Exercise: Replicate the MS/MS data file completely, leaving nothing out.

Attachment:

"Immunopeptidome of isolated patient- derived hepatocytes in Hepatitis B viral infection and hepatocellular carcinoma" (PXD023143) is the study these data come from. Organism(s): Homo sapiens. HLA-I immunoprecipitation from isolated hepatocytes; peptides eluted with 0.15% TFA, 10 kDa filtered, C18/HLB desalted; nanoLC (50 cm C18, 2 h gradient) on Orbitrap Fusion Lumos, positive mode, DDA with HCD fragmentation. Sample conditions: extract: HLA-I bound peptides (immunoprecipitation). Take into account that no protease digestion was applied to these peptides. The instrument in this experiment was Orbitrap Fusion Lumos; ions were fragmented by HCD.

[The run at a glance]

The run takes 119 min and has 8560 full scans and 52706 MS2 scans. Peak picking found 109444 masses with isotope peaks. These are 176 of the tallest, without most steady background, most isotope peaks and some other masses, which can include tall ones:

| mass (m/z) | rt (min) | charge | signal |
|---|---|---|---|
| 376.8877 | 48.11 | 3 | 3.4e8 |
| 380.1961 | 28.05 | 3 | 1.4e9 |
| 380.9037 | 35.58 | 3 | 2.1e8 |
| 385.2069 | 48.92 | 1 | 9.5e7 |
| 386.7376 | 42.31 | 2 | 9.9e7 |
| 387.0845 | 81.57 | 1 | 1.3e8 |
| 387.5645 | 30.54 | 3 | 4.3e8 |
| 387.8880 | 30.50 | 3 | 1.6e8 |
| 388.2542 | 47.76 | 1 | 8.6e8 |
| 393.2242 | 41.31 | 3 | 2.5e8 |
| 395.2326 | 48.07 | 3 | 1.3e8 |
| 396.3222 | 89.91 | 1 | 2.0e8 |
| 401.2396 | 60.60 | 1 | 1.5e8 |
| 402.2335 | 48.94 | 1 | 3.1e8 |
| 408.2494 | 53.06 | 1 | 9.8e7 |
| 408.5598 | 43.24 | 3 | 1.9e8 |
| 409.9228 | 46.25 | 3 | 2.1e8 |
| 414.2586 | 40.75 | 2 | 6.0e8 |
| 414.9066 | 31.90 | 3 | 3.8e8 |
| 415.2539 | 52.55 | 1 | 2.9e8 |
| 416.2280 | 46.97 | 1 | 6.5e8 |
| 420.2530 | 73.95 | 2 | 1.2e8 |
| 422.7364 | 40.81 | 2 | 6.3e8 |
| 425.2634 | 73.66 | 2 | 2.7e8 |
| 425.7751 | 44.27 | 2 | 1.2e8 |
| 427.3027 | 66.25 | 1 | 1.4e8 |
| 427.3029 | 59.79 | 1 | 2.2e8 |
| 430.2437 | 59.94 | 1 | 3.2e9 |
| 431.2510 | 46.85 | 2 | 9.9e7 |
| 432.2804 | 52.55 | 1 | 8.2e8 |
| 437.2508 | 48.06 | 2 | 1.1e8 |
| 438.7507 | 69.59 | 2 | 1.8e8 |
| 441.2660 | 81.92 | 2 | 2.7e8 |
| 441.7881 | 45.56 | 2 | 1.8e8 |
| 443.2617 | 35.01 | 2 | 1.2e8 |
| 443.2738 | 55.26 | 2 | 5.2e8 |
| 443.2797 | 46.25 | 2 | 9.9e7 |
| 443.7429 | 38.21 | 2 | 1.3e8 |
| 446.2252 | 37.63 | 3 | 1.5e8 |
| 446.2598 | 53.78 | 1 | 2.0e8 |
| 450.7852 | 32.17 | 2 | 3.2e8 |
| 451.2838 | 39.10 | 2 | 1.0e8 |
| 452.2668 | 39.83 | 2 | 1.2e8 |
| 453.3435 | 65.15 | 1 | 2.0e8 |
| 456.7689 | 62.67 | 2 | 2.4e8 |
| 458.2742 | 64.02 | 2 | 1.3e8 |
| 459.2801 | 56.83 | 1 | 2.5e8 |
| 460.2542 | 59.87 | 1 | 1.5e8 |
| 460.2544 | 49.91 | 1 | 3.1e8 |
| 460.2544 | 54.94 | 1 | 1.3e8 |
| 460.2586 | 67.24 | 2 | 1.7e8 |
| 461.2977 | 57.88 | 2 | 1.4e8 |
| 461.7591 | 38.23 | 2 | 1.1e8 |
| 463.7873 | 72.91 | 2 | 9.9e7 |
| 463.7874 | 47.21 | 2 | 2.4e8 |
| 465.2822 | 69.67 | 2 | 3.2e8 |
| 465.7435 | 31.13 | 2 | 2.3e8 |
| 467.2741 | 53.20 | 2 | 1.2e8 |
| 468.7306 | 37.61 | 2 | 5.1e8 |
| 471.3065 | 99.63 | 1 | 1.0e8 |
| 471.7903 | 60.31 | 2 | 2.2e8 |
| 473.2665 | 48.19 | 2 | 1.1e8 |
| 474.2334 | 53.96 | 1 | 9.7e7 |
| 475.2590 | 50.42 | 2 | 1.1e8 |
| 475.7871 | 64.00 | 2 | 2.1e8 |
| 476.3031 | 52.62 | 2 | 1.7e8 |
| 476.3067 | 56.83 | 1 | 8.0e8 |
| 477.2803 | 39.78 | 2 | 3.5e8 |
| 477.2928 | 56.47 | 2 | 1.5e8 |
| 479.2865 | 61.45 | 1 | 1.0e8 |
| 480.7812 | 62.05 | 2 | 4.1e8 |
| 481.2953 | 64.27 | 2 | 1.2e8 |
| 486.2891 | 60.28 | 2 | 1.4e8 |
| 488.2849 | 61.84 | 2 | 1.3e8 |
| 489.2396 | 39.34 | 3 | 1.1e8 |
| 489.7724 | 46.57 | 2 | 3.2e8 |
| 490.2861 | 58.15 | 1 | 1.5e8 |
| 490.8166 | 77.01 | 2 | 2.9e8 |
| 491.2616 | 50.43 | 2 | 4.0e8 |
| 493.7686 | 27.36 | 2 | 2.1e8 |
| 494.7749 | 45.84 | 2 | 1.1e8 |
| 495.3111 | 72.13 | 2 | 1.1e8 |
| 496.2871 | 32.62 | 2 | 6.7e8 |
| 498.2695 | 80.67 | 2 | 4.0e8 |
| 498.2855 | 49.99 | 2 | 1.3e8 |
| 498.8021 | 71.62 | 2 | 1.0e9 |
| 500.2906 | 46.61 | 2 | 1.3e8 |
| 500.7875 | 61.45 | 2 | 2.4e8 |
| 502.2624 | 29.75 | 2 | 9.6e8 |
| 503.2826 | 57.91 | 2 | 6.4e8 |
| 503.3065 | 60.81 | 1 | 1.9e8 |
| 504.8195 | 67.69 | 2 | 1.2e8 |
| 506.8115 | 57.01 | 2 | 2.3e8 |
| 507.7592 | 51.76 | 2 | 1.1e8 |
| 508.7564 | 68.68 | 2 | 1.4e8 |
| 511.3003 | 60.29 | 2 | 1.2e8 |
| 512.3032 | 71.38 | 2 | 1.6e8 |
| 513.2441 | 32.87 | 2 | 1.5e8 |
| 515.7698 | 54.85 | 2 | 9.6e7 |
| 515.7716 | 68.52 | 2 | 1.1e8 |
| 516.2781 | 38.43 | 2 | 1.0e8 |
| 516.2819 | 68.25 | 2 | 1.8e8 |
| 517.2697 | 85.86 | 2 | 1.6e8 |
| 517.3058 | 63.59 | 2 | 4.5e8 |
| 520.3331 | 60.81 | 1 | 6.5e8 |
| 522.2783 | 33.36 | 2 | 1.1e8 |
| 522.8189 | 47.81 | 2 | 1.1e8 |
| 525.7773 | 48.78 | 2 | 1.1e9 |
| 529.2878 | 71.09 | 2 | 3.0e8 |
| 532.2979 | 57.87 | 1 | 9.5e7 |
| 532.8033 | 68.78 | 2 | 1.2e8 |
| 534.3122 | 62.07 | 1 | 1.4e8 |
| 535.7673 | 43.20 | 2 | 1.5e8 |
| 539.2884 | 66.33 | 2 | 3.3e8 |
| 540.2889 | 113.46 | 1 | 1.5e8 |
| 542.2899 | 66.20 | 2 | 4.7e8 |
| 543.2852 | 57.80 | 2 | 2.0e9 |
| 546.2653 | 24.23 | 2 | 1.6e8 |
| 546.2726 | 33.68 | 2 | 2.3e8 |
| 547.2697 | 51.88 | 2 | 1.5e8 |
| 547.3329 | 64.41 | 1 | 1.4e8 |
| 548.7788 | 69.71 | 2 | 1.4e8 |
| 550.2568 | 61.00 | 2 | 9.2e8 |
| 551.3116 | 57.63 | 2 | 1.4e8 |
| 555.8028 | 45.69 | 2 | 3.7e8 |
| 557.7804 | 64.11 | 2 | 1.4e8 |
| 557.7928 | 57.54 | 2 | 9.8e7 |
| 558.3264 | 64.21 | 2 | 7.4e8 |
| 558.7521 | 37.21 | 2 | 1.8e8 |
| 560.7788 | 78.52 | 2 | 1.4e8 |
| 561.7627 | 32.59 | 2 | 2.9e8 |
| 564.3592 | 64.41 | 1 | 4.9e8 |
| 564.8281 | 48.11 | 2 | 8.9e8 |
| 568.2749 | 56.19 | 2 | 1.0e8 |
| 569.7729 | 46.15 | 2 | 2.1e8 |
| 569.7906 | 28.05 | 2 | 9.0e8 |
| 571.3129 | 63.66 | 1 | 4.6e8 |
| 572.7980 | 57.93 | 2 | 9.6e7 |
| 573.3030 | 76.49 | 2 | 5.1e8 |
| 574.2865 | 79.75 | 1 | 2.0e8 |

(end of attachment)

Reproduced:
"Immunopeptidome of isolated patient- derived hepatocytes in Hepatitis B viral infection and hepatocellular carcinoma" (PXD023143) is the study these data come from. Organism(s): Homo sapiens. HLA-I immunoprecipitation from isolated hepatocytes; peptides eluted with 0.15% TFA, 10 kDa filtered, C18/HLB desalted; nanoLC (50 cm C18, 2 h gradient) on Orbitrap Fusion Lumos, positive mode, DDA with HCD fragmentation. Sample conditions: extract: HLA-I bound peptides (immunoprecipitation). Take into account that no protease digestion was applied to these peptides. The instrument in this experiment was Orbitrap Fusion Lumos; ions were fragmented by HCD.

[The run at a glance]

The run takes 119 min and has 8560 full scans and 52706 MS2 scans. Peak picking found 109444 masses with isotope peaks. These are 176 of the tallest, without most steady background, most isotope peaks and some other masses, which can include tall ones:

| mass (m/z) | rt (min) | charge | signal |
|---|---|---|---|
| 376.8877 | 48.11 | 3 | 3.4e8 |
| 380.1961 | 28.05 | 3 | 1.4e9 |
| 380.9037 | 35.58 | 3 | 2.1e8 |
| 385.2069 | 48.92 | 1 | 9.5e7 |
| 386.7376 | 42.31 | 2 | 9.9e7 |
| 387.0845 | 81.57 | 1 | 1.3e8 |
| 387.5645 | 30.54 | 3 | 4.3e8 |
| 387.8880 | 30.50 | 3 | 1.6e8 |
| 388.2542 | 47.76 | 1 | 8.6e8 |
| 393.2242 | 41.31 | 3 | 2.5e8 |
| 395.2326 | 48.07 | 3 | 1.3e8 |
| 396.3222 | 89.91 | 1 | 2.0e8 |
| 401.2396 | 60.60 | 1 | 1.5e8 |
| 402.2335 | 48.94 | 1 | 3.1e8 |
| 408.2494 | 53.06 | 1 | 9.8e7 |
| 408.5598 | 43.24 | 3 | 1.9e8 |
| 409.9228 | 46.25 | 3 | 2.1e8 |
| 414.2586 | 40.75 | 2 | 6.0e8 |
| 414.9066 | 31.90 | 3 | 3.8e8 |
| 415.2539 | 52.55 | 1 | 2.9e8 |
| 416.2280 | 46.97 | 1 | 6.5e8 |
| 420.2530 | 73.95 | 2 | 1.2e8 |
| 422.7364 | 40.81 | 2 | 6.3e8 |
| 425.2634 | 73.66 | 2 | 2.7e8 |
| 425.7751 | 44.27 | 2 | 1.2e8 |
| 427.3027 | 66.25 | 1 | 1.4e8 |
| 427.3029 | 59.79 | 1 | 2.2e8 |
| 430.2437 | 59.94 | 1 | 3.2e9 |
| 431.2510 | 46.85 | 2 | 9.9e7 |
| 432.2804 | 52.55 | 1 | 8.2e8 |
| 437.2508 | 48.06 | 2 | 1.1e8 |
| 438.7507 | 69.59 | 2 | 1.8e8 |
| 441.2660 | 81.92 | 2 | 2.7e8 |
| 441.7881 | 45.56 | 2 | 1.8e8 |
| 443.2617 | 35.01 | 2 | 1.2e8 |
| 443.2738 | 55.26 | 2 | 5.2e8 |
| 443.2797 | 46.25 | 2 | 9.9e7 |
| 443.7429 | 38.21 | 2 | 1.3e8 |
| 446.2252 | 37.63 | 3 | 1.5e8 |
| 446.2598 | 53.78 | 1 | 2.0e8 |
| 450.7852 | 32.17 | 2 | 3.2e8 |
| 451.2838 | 39.10 | 2 | 1.0e8 |
| 452.2668 | 39.83 | 2 | 1.2e8 |
| 453.3435 | 65.15 | 1 | 2.0e8 |
| 456.7689 | 62.67 | 2 | 2.4e8 |
| 458.2742 | 64.02 | 2 | 1.3e8 |
| 459.2801 | 56.83 | 1 | 2.5e8 |
| 460.2542 | 59.87 | 1 | 1.5e8 |
| 460.2544 | 49.91 | 1 | 3.1e8 |
| 460.2544 | 54.94 | 1 | 1.3e8 |
| 460.2586 | 67.24 | 2 | 1.7e8 |
| 461.2977 | 57.88 | 2 | 1.4e8 |
| 461.7591 | 38.23 | 2 | 1.1e8 |
| 463.7873 | 72.91 | 2 | 9.9e7 |
| 463.7874 | 47.21 | 2 | 2.4e8 |
| 465.2822 | 69.67 | 2 | 3.2e8 |
| 465.7435 | 31.13 | 2 | 2.3e8 |
| 467.2741 | 53.20 | 2 | 1.2e8 |
| 468.7306 | 37.61 | 2 | 5.1e8 |
| 471.3065 | 99.63 | 1 | 1.0e8 |
| 471.7903 | 60.31 | 2 | 2.2e8 |
| 473.2665 | 48.19 | 2 | 1.1e8 |
| 474.2334 | 53.96 | 1 | 9.7e7 |
| 475.2590 | 50.42 | 2 | 1.1e8 |
| 475.7871 | 64.00 | 2 | 2.1e8 |
| 476.3031 | 52.62 | 2 | 1.7e8 |
| 476.3067 | 56.83 | 1 | 8.0e8 |
| 477.2803 | 39.78 | 2 | 3.5e8 |
| 477.2928 | 56.47 | 2 | 1.5e8 |
| 479.2865 | 61.45 | 1 | 1.0e8 |
| 480.7812 | 62.05 | 2 | 4.1e8 |
| 481.2953 | 64.27 | 2 | 1.2e8 |
| 486.2891 | 60.28 | 2 | 1.4e8 |
| 488.2849 | 61.84 | 2 | 1.3e8 |
| 489.2396 | 39.34 | 3 | 1.1e8 |
| 489.7724 | 46.57 | 2 | 3.2e8 |
| 490.2861 | 58.15 | 1 | 1.5e8 |
| 490.8166 | 77.01 | 2 | 2.9e8 |
| 491.2616 | 50.43 | 2 | 4.0e8 |
| 493.7686 | 27.36 | 2 | 2.1e8 |
| 494.7749 | 45.84 | 2 | 1.1e8 |
| 495.3111 | 72.13 | 2 | 1.1e8 |
| 496.2871 | 32.62 | 2 | 6.7e8 |
| 498.2695 | 80.67 | 2 | 4.0e8 |
| 498.2855 | 49.99 | 2 | 1.3e8 |
| 498.8021 | 71.62 | 2 | 1.0e9 |
| 500.2906 | 46.61 | 2 | 1.3e8 |
| 500.7875 | 61.45 | 2 | 2.4e8 |
| 502.2624 | 29.75 | 2 | 9.6e8 |
| 503.2826 | 57.91 | 2 | 6.4e8 |
| 503.3065 | 60.81 | 1 | 1.9e8 |
| 504.8195 | 67.69 | 2 | 1.2e8 |
| 506.8115 | 57.01 | 2 | 2.3e8 |
| 507.7592 | 51.76 | 2 | 1.1e8 |
| 508.7564 | 68.68 | 2 | 1.4e8 |
| 511.3003 | 60.29 | 2 | 1.2e8 |
| 512.3032 | 71.38 | 2 | 1.6e8 |
| 513.2441 | 32.87 | 2 | 1.5e8 |
| 515.7698 | 54.85 | 2 | 9.6e7 |
| 515.7716 | 68.52 | 2 | 1.1e8 |
| 516.2781 | 38.43 | 2 | 1.0e8 |
| 516.2819 | 68.25 | 2 | 1.8e8 |
| 517.2697 | 85.86 | 2 | 1.6e8 |
| 517.3058 | 63.59 | 2 | 4.5e8 |
| 520.3331 | 60.81 | 1 | 6.5e8 |
| 522.2783 | 33.36 | 2 | 1.1e8 |
| 522.8189 | 47.81 | 2 | 1.1e8 |
| 525.7773 | 48.78 | 2 | 1.1e9 |
| 529.2878 | 71.09 | 2 | 3.0e8 |
| 532.2979 | 57.87 | 1 | 9.5e7 |
| 532.8033 | 68.78 | 2 | 1.2e8 |
| 534.3122 | 62.07 | 1 | 1.4e8 |
| 535.7673 | 43.20 | 2 | 1.5e8 |
| 539.2884 | 66.33 | 2 | 3.3e8 |
| 540.2889 | 113.46 | 1 | 1.5e8 |
| 542.2899 | 66.20 | 2 | 4.7e8 |
| 543.2852 | 57.80 | 2 | 2.0e9 |
| 546.2653 | 24.23 | 2 | 1.6e8 |
| 546.2726 | 33.68 | 2 | 2.3e8 |
| 547.2697 | 51.88 | 2 | 1.5e8 |
| 547.3329 | 64.41 | 1 | 1.4e8 |
| 548.7788 | 69.71 | 2 | 1.4e8 |
| 550.2568 | 61.00 | 2 | 9.2e8 |
| 551.3116 | 57.63 | 2 | 1.4e8 |
| 555.8028 | 45.69 | 2 | 3.7e8 |
| 557.7804 | 64.11 | 2 | 1.4e8 |
| 557.7928 | 57.54 | 2 | 9.8e7 |
| 558.3264 | 64.21 | 2 | 7.4e8 |
| 558.7521 | 37.21 | 2 | 1.8e8 |
| 560.7788 | 78.52 | 2 | 1.4e8 |
| 561.7627 | 32.59 | 2 | 2.9e8 |
| 564.3592 | 64.41 | 1 | 4.9e8 |
| 564.8281 | 48.11 | 2 | 8.9e8 |
| 568.2749 | 56.19 | 2 | 1.0e8 |
| 569.7729 | 46.15 | 2 | 2.1e8 |
| 569.7906 | 28.05 | 2 | 9.0e8 |
| 571.3129 | 63.66 | 1 | 4.6e8 |
| 572.7980 | 57.93 | 2 | 9.6e7 |
| 573.3030 | 76.49 | 2 | 5.1e8 |
| 574.2865 | 79.75 | 1 | 2.0e8 |